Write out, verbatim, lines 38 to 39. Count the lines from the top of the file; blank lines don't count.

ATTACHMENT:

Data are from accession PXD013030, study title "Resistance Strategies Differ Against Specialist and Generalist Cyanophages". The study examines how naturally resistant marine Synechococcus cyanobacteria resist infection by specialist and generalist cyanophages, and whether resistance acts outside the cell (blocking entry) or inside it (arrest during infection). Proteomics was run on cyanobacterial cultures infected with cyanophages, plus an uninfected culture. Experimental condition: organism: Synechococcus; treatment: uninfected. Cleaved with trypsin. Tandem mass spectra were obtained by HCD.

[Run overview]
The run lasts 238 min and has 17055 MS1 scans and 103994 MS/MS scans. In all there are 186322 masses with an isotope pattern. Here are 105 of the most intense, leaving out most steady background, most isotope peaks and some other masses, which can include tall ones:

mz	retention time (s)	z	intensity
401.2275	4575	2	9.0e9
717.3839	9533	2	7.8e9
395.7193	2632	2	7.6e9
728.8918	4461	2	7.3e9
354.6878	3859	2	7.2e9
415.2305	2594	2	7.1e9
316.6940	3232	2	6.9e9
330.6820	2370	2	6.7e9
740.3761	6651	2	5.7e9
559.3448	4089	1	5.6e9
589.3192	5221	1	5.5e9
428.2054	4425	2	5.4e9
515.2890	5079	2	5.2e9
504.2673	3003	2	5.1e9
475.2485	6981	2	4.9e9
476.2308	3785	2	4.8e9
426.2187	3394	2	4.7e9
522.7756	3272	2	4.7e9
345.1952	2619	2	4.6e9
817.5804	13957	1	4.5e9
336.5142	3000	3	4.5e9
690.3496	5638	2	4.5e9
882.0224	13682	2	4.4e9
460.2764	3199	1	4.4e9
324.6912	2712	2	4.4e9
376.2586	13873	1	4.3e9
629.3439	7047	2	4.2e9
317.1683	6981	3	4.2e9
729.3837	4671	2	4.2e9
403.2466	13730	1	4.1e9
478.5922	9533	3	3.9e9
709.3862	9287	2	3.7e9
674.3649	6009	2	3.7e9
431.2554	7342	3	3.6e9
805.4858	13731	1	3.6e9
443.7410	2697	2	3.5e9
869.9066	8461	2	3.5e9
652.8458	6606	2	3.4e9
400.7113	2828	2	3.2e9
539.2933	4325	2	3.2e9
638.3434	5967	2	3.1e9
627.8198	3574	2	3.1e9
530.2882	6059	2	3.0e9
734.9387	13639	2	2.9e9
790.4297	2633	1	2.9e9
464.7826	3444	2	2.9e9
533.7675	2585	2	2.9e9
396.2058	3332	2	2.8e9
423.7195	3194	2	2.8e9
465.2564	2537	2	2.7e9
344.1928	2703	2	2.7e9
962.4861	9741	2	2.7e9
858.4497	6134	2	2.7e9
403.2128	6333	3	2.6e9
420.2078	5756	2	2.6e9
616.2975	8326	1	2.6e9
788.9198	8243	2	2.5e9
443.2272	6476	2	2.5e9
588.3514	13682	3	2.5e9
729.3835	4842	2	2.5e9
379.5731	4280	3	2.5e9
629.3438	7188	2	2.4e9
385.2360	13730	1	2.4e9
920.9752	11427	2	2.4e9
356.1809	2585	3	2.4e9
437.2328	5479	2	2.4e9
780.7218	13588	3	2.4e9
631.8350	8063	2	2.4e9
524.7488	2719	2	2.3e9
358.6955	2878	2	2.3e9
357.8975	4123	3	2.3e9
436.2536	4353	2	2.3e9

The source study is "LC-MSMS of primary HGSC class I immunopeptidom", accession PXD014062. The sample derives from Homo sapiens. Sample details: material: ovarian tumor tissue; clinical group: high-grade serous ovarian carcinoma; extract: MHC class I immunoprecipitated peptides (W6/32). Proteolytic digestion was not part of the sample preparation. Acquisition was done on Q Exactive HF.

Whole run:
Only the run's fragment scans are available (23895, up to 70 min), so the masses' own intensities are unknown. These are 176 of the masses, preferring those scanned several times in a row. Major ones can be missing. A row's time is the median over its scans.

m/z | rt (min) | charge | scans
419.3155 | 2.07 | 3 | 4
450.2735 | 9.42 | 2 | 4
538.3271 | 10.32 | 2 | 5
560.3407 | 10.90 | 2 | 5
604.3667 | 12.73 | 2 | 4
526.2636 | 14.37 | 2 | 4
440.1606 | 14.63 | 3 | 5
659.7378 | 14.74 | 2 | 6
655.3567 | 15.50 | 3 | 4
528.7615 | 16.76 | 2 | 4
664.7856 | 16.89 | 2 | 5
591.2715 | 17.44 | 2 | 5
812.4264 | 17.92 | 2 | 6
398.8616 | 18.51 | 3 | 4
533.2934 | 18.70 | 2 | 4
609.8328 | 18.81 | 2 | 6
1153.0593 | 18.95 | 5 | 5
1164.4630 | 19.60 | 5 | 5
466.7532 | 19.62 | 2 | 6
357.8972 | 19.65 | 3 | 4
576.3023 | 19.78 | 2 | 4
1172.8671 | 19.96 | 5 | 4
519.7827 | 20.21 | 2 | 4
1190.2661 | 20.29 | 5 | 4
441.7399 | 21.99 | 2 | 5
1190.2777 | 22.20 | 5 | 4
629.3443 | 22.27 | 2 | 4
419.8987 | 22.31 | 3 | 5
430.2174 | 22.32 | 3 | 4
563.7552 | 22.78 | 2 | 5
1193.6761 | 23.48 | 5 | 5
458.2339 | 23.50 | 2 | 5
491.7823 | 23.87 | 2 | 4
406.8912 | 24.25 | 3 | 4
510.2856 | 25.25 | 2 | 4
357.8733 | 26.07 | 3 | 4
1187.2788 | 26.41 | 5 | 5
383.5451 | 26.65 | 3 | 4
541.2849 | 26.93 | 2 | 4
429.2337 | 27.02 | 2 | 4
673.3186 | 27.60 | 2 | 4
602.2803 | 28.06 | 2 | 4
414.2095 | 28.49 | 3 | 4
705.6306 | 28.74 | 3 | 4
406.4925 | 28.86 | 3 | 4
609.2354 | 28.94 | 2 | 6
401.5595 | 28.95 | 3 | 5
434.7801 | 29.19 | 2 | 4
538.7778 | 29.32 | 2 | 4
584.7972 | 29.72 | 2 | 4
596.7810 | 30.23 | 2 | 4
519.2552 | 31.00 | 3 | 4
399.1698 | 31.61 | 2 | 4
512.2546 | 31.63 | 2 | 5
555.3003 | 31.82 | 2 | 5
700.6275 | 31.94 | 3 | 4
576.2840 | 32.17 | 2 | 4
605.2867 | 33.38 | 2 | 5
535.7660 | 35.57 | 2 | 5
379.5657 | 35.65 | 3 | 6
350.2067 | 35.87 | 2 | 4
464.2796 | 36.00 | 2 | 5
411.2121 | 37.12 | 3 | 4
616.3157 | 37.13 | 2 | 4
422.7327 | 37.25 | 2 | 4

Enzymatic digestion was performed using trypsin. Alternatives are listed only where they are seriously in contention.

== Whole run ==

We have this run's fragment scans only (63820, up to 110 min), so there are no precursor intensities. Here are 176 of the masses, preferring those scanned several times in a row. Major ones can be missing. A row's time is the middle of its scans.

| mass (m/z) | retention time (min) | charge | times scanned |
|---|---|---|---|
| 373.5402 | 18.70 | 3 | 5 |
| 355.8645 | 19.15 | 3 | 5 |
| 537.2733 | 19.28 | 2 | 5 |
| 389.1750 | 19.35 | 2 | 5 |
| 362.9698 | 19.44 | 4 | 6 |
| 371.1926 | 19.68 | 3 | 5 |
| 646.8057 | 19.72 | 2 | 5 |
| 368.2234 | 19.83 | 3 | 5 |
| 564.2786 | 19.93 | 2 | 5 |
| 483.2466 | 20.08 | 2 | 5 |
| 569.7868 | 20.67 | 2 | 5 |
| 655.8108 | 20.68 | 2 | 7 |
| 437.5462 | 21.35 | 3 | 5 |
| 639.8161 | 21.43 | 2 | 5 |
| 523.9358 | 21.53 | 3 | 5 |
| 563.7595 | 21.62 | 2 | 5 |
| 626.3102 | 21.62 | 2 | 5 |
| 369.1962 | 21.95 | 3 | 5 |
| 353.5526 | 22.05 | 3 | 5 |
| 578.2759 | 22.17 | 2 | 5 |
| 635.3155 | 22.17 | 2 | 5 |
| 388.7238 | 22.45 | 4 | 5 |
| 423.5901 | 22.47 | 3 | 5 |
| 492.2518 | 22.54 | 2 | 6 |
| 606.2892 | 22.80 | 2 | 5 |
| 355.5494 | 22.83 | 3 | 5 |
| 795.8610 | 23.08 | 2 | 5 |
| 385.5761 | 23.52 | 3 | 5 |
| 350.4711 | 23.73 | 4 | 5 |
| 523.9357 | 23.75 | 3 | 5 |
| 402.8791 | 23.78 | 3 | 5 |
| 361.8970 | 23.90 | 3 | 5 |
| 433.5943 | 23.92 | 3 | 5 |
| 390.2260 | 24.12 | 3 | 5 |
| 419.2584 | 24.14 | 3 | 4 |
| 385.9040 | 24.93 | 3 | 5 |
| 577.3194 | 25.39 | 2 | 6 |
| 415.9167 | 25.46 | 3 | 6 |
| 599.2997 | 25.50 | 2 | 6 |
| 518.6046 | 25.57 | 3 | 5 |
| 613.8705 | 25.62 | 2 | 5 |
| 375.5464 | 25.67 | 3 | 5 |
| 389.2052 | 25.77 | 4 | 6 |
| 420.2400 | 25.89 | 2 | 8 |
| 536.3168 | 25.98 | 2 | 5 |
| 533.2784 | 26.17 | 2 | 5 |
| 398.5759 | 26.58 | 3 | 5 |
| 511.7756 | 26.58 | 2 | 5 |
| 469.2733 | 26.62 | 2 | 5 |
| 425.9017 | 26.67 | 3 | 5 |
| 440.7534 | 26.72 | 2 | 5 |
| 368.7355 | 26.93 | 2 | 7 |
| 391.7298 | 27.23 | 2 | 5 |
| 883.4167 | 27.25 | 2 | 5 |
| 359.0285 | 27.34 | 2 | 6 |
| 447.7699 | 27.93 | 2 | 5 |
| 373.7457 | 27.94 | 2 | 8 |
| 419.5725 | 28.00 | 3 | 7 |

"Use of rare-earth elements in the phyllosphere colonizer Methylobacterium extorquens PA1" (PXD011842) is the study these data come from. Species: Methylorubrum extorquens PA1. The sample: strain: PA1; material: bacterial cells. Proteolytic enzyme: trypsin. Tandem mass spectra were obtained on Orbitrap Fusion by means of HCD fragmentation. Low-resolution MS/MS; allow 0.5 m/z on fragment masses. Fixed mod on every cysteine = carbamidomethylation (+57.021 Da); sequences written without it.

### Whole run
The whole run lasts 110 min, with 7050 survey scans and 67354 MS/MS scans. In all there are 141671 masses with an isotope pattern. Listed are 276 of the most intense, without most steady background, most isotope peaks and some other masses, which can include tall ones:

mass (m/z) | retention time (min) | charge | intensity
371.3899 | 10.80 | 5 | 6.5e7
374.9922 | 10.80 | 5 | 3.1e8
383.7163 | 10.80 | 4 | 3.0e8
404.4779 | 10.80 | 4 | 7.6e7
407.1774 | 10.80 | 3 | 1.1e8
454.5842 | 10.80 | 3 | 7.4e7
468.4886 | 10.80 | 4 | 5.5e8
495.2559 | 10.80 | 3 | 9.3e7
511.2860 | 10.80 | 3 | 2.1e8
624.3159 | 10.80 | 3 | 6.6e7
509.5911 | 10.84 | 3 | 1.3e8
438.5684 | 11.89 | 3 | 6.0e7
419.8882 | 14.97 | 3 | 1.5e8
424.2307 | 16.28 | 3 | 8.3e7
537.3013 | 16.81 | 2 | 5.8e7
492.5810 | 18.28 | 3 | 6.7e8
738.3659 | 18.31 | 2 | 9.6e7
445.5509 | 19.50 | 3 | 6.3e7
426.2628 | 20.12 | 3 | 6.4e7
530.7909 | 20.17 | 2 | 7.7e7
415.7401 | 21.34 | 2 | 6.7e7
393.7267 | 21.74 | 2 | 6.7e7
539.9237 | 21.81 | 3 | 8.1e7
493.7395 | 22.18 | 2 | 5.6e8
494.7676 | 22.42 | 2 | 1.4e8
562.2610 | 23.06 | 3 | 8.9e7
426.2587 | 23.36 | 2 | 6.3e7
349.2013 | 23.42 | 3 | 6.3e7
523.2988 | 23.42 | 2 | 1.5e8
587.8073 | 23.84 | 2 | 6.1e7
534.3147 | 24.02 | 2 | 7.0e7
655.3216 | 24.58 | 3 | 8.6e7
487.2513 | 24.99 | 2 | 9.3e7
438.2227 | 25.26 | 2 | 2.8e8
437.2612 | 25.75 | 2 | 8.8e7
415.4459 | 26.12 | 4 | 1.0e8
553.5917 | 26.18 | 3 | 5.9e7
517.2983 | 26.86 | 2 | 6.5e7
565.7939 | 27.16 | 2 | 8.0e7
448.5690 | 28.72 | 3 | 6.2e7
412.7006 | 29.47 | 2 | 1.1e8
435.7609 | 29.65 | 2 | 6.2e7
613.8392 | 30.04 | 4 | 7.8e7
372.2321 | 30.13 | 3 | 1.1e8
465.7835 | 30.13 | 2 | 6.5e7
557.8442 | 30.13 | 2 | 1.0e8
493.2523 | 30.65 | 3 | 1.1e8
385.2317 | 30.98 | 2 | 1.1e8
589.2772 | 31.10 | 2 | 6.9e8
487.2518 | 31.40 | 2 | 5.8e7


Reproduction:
431.2554	7342	3	3.6e9
805.4858	13731	1	3.6e9